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Sharing with Birds in Mind

8206D452-A7FD-4245-A709-989A8720B209Courtesy of Winter: I am between Birding tours. Wrapped-up in our little box set, a community house, in a rust belt town called Beith (“The Birches”) ten miles southwest from Glasgow International airport at 55N in Scotland.

It is frosty, damned cold. Has been so most days since at least late January, when I got home from South India. And the yarden, so bleak. Yet it attracts far more birds than one might think at first glance. Remember, we must, that less than a year ago (in June when we moved in) this squareplot, that is ours yet not ours, was covered with cement, plastic and reconstituted wooden decking, all manner of man made debris, space age junk, crap from the cyber drones.

But nowadays the Blackbirds come first, at and even before dawn, a time of second hand daylight when the Robins are already singing. Soon if both we, and she, are lucky the single Dunnock flits down from our nearest tree, twenty metres south – a neighbour’s Cypress leylandii. Whatever the weather, we discover, it is well light before the real patrols begin.

The first to arrive are members of an ex-Soviet Starling squadron, across the North Sea, from the iced-up east of Europe. They are quickly followed by the Rooks and Jackdaws, the stalwarts of our own community workforce. A few Carrion Crows watch from the surrounding chimney stacks, alert as hell, with stealth embedded in their hearts. They are too shiny and bright, with very long collective memories, too sharp to ever trust the unsubconscious terrestrial human kind. Magpies are about too, yet strangely they are far more active in summer. The reason: they too do not trust us. So they prefer to visit the gardens very early, before six, when the screen-heads are still and slumbering.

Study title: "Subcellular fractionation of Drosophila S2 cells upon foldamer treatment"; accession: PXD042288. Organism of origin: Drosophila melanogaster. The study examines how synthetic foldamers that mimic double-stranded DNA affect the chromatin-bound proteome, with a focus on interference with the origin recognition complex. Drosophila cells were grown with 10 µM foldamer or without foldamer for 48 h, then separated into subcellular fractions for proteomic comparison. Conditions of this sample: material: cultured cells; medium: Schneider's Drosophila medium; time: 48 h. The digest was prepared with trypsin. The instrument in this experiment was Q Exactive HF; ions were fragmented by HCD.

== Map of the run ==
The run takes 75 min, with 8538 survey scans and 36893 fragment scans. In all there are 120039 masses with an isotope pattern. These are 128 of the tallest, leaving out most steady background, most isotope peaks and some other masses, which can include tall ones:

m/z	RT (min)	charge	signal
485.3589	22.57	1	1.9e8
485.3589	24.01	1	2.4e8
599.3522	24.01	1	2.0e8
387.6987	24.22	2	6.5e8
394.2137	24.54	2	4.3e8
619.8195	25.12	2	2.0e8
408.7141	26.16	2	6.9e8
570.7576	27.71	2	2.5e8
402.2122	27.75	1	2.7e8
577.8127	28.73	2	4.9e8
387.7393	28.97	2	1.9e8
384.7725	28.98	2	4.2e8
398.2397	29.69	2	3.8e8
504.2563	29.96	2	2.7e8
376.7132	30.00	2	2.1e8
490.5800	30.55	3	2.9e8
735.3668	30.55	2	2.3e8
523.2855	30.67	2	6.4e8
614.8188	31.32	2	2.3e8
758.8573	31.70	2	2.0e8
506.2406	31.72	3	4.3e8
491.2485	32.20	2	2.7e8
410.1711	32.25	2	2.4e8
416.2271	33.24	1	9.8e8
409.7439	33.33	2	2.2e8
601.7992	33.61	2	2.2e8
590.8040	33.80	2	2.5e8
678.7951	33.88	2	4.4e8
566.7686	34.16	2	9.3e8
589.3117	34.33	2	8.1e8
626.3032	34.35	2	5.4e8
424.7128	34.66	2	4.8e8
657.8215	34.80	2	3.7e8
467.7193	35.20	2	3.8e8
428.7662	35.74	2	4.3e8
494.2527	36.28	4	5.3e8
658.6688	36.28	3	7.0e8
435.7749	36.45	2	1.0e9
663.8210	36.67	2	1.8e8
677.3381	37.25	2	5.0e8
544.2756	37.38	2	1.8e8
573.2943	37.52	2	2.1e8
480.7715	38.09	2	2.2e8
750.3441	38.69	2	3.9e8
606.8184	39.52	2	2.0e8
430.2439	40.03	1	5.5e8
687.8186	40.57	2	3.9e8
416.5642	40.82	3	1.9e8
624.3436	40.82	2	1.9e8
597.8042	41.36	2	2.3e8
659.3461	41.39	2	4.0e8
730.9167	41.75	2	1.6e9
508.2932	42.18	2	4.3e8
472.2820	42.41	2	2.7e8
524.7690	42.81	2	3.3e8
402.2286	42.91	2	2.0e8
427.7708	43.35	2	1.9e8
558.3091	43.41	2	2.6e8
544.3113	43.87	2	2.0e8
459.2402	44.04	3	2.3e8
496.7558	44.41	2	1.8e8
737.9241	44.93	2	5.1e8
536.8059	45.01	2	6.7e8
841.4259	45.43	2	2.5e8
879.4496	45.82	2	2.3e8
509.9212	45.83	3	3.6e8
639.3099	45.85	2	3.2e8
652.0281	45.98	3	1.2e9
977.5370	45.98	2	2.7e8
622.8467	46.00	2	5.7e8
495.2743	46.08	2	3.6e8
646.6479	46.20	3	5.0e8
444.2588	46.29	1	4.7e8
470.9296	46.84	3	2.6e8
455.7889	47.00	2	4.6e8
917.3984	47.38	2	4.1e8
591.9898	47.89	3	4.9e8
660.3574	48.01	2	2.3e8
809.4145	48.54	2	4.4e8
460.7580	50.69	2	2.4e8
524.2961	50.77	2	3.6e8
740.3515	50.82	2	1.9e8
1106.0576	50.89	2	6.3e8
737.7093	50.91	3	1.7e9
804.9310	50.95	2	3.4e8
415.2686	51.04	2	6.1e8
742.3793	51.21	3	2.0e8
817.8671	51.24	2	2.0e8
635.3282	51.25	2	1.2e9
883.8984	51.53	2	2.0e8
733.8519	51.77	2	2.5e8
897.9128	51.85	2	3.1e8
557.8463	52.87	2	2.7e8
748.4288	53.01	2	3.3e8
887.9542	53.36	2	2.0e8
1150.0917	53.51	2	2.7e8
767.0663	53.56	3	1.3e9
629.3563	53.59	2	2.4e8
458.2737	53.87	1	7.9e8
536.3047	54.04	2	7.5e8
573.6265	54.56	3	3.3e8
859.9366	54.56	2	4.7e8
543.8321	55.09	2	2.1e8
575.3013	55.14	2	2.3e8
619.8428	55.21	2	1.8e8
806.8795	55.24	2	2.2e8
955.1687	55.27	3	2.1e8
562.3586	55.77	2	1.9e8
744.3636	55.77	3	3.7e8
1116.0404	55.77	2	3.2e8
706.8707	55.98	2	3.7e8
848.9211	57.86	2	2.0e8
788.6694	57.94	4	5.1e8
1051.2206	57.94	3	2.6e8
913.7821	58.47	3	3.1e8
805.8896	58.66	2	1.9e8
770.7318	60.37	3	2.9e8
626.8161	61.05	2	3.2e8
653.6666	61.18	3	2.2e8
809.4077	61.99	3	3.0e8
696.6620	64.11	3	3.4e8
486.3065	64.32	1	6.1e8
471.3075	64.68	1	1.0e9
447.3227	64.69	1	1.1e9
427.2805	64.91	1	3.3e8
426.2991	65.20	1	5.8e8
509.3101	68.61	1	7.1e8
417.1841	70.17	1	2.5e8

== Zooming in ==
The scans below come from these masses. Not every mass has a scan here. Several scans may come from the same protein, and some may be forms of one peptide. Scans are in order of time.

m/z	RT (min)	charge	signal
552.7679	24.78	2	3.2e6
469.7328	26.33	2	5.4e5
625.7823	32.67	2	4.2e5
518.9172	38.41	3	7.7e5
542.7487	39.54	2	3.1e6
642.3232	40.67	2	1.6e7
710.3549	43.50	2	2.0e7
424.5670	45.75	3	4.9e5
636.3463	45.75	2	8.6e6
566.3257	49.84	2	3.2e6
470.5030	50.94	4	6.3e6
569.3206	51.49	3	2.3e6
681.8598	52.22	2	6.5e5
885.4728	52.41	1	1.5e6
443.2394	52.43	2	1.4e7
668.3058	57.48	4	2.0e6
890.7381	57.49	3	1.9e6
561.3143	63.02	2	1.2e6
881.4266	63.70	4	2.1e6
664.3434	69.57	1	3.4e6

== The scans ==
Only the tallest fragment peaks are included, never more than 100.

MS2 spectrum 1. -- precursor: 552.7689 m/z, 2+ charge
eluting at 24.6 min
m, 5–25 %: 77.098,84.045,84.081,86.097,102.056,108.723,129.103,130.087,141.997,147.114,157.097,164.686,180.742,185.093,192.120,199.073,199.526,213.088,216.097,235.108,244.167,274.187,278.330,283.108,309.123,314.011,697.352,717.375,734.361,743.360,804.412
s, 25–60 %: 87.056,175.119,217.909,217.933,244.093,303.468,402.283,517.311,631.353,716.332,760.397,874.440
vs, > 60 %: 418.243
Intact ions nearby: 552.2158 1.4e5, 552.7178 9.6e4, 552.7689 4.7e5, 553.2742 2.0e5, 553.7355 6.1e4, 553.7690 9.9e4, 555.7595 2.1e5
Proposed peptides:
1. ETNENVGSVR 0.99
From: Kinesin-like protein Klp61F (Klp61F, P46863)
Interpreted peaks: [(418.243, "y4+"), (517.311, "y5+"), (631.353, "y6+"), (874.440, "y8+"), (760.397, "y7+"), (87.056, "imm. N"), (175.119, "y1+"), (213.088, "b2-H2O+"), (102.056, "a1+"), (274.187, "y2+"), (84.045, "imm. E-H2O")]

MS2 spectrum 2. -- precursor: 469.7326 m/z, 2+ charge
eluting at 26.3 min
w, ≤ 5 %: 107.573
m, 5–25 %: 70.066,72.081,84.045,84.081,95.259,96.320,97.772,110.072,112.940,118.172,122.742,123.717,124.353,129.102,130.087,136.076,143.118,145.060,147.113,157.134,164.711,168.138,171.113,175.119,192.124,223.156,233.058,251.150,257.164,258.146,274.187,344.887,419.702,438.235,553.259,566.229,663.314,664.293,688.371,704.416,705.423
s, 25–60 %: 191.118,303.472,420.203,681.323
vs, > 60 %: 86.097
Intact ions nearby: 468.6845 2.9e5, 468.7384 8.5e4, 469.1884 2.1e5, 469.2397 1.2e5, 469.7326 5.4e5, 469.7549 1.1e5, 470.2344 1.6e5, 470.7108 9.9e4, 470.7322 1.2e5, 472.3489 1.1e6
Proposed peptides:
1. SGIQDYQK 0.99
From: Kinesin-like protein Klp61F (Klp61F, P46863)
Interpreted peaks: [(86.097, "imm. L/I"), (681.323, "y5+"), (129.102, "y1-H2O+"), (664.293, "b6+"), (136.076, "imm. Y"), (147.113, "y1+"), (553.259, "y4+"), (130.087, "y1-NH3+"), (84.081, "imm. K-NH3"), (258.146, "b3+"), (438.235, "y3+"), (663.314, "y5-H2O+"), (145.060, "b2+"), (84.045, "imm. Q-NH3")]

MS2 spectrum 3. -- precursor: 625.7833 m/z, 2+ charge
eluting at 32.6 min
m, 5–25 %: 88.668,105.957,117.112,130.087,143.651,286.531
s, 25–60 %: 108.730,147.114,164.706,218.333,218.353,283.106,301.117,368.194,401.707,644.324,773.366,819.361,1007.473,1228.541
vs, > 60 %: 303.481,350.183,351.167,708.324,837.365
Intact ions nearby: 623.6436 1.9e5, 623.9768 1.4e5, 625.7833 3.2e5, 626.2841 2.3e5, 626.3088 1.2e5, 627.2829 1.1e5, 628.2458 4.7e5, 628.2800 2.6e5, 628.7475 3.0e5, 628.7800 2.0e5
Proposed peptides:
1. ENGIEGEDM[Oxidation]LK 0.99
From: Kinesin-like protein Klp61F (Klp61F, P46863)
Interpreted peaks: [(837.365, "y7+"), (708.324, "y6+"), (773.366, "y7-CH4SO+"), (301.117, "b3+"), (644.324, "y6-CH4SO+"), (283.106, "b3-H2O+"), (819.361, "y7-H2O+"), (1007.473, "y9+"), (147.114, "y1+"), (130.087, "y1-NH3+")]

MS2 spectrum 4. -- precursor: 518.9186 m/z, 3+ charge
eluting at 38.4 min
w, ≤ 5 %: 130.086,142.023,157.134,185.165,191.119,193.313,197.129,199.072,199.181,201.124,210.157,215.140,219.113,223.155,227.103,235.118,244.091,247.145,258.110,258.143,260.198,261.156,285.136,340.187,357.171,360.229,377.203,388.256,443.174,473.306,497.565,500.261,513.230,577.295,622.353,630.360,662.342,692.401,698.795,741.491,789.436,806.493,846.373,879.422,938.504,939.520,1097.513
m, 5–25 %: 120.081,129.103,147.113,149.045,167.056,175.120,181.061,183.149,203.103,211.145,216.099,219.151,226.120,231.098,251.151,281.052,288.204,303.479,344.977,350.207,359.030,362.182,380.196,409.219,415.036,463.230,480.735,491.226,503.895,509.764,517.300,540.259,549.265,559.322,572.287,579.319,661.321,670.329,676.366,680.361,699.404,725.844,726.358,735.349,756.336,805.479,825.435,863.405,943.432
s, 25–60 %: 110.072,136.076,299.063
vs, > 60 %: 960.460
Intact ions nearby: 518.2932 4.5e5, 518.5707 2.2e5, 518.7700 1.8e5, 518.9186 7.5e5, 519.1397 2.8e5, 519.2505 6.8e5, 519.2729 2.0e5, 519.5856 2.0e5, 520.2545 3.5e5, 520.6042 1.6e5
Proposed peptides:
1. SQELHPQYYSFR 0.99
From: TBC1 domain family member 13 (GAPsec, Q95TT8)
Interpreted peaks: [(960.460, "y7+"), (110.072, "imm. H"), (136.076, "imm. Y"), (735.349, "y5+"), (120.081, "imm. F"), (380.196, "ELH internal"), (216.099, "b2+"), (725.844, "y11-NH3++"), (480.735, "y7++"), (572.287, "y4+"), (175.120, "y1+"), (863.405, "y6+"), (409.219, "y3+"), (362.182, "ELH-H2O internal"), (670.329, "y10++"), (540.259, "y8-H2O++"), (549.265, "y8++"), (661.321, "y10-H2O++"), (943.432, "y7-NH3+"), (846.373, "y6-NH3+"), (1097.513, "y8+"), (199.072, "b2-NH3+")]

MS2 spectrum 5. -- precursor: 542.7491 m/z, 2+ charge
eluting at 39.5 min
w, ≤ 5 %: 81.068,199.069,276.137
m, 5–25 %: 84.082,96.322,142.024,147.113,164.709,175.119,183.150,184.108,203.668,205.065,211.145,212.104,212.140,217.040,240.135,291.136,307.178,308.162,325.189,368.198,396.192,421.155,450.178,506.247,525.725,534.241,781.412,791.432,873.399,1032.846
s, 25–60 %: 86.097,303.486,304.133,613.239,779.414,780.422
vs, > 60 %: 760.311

After the first morning fly-past of the Corvidaceous, the “slum weavers” or House Sparrows descend. Our local flock has now climbed to at least 23 birds – males preponderate (is it unseen hormone pollution at large ‘out there’ in the environment?).

If we are lucky, especially when it is hard and frosty, a Reed Bunting or two and a few Pied Wagtails come down as well to the yard to pick up tiny items of food, choice morsels that the other birds miss. The Reed Buntings in particular delight us as they flirt their tails whilst of course the Wagtails wag an accompaniment.

Two Turkentaube (Collared Dove in German) delicately feed on the cement patio-place, the spot where I suppose a shed should be. Everyone else seems to have one, I guess it’s for overspill from the main two storey box.

I can’t help wondering, you know, how these supposedly peaceful doves, just can’t help wondering how their relatives are doing over there in Syria. Can you?

Anyway off to feed (again) so I wish you good birding, everyone, wherever on Earth you hang your bins! And if you don’t have a pair yet – do let me know!

James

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